B7-H4, one of the co-stimulatory molecules of the B7 family, has been shown to play an important role in negatively regulating the adaptive immune response by inhibiting the proliferation, activation, and cytokine production of T cells. In this study, we investigate the role of B7-H4 in development of systemic lupus erythematosus (SLE). We investigated a murine model of SLE using transfer of bone marrow-derived dendritic cells (BMDCs) that were incubated with activated syngeneic lymphocyte-derived DNA. The recipient mouse produced anti-ds-DNA antibodies as well as displayed splenomegaly and lymphadenopathy as shown by significantly increased weights, and the kidneys showed lupus-like pathological changes include urine protein and glomerulonephritis with hyperplasia in glomeruli and increased mesangial cells and vasculitis with perivascular cell infiltration, glomerular deposition of IgG and complement C3. We showed that B7-H4 deficiency in BMDCs could cause greater production of anti-ds-DNA antibodies in transferred mice, and the lymph tissue swelling and the kidney lesions were also exacerbated with B7-H4 deficiency. Treatment with a B7-H4 antagonist antibody also aggravated the lupus model. Conversely, B7-H4 Ig alleviated the lupus manifestations. Therefore, we conclude that B7-H4 is a negative check point for the development of SLE in this murine model. These results suggest that this approach may have a clinical potential in treating human SLE.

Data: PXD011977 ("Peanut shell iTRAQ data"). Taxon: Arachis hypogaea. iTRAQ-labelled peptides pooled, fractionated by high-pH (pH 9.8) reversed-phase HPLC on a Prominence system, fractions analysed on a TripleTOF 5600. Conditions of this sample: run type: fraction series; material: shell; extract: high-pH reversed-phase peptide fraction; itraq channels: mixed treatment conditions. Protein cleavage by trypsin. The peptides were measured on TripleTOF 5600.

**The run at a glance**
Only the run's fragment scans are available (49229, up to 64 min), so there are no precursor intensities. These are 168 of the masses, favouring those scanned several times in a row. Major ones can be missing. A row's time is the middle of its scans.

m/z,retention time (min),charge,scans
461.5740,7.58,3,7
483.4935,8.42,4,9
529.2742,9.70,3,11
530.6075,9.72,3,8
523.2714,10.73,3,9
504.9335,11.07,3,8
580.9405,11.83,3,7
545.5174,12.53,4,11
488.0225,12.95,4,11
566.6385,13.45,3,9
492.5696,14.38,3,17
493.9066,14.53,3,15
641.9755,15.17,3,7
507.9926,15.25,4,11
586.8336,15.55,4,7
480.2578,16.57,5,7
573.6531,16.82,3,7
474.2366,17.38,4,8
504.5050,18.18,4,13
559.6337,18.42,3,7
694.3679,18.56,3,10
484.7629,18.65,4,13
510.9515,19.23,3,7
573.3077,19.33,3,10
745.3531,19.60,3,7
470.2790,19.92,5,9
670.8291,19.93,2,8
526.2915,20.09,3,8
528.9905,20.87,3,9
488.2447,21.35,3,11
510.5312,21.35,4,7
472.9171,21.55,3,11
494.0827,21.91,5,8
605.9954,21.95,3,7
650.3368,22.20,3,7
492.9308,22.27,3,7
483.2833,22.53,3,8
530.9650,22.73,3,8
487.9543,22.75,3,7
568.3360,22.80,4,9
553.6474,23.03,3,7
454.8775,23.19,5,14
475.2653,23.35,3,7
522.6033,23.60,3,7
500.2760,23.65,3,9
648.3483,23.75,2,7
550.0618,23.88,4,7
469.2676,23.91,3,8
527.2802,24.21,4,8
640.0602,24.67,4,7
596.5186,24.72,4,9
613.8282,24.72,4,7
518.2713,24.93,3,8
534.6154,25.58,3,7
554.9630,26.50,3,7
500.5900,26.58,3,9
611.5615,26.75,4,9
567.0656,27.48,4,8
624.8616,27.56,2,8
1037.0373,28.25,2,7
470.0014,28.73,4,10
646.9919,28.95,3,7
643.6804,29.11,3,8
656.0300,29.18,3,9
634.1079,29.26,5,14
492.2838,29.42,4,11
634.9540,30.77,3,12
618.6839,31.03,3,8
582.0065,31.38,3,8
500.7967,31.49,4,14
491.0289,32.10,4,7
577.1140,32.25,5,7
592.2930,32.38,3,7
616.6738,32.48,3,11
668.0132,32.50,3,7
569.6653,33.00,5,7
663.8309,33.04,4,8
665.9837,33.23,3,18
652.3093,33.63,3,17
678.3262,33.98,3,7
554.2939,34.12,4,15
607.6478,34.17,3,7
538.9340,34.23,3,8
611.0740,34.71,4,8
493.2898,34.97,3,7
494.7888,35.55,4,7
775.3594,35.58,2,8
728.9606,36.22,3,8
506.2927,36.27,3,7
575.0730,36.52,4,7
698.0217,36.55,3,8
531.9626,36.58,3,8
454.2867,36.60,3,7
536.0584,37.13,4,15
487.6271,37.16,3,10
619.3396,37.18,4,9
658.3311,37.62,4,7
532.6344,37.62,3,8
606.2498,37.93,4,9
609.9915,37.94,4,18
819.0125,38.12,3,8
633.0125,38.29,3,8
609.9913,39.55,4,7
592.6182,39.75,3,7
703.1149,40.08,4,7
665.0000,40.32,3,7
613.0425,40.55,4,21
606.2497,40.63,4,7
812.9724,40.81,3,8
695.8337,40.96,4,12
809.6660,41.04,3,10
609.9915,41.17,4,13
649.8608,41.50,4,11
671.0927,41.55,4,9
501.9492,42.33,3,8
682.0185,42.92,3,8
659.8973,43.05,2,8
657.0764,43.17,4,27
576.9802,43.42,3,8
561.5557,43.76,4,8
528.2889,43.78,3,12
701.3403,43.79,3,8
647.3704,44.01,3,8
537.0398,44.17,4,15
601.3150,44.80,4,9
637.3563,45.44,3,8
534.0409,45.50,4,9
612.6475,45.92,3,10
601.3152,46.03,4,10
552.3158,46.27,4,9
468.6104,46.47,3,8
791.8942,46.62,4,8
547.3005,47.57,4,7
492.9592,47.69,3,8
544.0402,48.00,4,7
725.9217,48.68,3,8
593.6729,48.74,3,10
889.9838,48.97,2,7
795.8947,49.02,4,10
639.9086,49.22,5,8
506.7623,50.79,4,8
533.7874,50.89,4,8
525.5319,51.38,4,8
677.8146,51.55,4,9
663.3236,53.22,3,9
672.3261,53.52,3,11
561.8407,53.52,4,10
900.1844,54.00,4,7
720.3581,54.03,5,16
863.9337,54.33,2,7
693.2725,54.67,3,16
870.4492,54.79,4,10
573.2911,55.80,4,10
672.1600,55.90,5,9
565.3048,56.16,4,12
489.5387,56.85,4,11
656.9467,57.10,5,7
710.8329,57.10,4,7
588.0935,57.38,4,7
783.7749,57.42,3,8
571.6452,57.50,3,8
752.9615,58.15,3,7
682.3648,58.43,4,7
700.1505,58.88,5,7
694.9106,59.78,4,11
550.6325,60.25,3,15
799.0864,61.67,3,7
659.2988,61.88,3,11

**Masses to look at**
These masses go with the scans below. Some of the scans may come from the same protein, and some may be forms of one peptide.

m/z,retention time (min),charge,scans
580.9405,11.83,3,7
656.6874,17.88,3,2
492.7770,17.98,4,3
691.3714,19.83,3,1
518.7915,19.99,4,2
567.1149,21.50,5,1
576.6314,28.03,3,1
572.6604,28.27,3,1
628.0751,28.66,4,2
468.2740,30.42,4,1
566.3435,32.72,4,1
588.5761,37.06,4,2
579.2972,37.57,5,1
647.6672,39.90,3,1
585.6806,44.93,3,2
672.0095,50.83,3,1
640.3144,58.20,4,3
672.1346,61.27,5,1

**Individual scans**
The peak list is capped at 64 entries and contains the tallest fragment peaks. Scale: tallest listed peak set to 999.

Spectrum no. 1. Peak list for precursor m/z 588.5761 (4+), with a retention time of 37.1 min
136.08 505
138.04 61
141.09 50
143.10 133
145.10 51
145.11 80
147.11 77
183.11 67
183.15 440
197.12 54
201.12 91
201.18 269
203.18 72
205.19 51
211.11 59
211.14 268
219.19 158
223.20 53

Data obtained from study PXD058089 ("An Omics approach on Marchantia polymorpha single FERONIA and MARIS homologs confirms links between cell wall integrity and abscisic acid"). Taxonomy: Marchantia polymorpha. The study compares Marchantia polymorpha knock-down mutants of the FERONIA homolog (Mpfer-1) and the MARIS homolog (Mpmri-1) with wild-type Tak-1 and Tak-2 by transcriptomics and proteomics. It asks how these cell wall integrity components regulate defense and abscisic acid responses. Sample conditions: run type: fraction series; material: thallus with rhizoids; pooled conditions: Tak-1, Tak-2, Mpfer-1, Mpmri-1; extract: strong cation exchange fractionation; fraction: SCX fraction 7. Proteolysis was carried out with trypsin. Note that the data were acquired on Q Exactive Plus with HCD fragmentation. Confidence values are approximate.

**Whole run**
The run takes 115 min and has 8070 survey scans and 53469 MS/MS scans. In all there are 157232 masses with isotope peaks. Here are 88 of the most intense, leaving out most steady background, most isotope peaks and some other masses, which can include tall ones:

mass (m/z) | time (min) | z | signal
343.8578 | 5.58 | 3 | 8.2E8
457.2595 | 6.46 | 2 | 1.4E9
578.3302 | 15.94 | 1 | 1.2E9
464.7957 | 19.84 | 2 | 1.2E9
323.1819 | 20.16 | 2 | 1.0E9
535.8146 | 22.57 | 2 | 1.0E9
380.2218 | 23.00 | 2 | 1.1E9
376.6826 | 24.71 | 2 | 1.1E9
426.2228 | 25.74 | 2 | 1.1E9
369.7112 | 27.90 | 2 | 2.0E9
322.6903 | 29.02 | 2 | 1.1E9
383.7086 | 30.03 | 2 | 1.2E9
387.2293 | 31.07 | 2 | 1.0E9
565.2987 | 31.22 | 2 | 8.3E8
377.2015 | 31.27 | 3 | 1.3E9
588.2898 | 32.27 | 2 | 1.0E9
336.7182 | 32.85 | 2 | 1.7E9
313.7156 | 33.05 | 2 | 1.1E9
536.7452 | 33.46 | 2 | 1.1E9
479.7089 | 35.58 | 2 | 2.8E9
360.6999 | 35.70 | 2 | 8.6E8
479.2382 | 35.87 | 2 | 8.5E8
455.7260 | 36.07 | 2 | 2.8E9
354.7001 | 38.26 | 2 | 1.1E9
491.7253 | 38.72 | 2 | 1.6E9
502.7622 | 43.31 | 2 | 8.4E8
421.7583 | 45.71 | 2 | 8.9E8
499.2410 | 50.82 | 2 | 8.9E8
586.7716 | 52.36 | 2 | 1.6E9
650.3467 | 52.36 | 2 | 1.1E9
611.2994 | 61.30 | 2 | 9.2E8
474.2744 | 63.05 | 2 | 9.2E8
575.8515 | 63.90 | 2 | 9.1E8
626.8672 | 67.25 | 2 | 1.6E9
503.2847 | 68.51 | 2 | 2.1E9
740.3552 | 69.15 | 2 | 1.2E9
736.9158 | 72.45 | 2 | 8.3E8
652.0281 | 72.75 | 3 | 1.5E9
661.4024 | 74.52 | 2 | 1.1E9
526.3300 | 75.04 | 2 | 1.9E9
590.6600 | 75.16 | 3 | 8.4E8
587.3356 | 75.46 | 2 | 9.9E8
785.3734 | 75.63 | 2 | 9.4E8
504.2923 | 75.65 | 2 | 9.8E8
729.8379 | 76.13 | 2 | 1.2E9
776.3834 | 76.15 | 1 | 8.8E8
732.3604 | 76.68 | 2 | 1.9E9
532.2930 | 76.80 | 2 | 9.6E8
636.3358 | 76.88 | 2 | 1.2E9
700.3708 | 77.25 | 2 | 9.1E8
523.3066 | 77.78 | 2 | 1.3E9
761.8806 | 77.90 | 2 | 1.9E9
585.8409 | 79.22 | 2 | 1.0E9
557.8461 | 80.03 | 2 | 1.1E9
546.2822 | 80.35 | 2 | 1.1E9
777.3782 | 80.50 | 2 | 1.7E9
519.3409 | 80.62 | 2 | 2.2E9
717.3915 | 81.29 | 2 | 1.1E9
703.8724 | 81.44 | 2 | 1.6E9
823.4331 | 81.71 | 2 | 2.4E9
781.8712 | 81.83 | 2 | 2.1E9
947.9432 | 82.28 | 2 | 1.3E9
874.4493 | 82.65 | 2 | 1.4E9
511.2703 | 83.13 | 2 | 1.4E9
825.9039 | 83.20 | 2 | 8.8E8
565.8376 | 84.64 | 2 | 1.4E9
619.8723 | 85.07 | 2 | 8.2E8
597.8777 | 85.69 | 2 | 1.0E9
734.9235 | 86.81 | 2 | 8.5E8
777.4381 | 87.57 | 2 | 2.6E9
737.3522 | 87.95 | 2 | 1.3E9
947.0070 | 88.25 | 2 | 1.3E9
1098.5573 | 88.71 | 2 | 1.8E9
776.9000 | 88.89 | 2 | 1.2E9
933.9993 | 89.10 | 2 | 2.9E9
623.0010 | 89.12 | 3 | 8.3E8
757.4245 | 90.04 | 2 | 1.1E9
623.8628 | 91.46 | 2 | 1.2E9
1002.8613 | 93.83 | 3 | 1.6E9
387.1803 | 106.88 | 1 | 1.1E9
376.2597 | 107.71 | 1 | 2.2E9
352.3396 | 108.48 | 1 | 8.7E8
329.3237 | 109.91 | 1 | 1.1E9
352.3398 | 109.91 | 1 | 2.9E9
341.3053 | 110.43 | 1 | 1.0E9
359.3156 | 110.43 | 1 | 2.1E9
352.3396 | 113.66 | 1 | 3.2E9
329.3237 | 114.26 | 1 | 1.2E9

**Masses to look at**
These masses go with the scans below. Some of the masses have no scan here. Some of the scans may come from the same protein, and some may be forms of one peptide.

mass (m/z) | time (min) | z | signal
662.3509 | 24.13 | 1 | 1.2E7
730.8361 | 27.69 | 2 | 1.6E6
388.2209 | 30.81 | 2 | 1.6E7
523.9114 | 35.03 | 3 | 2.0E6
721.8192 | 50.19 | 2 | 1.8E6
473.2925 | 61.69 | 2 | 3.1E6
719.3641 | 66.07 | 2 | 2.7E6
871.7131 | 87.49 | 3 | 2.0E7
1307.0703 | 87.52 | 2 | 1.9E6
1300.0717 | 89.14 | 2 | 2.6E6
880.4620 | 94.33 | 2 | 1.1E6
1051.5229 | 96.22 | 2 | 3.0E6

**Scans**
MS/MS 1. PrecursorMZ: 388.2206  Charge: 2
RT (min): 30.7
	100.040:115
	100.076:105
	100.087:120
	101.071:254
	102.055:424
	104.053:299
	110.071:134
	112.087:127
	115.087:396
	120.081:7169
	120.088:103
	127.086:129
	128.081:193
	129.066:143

All Science Journal Classification (ASJC) codes
- Immunology and Allergy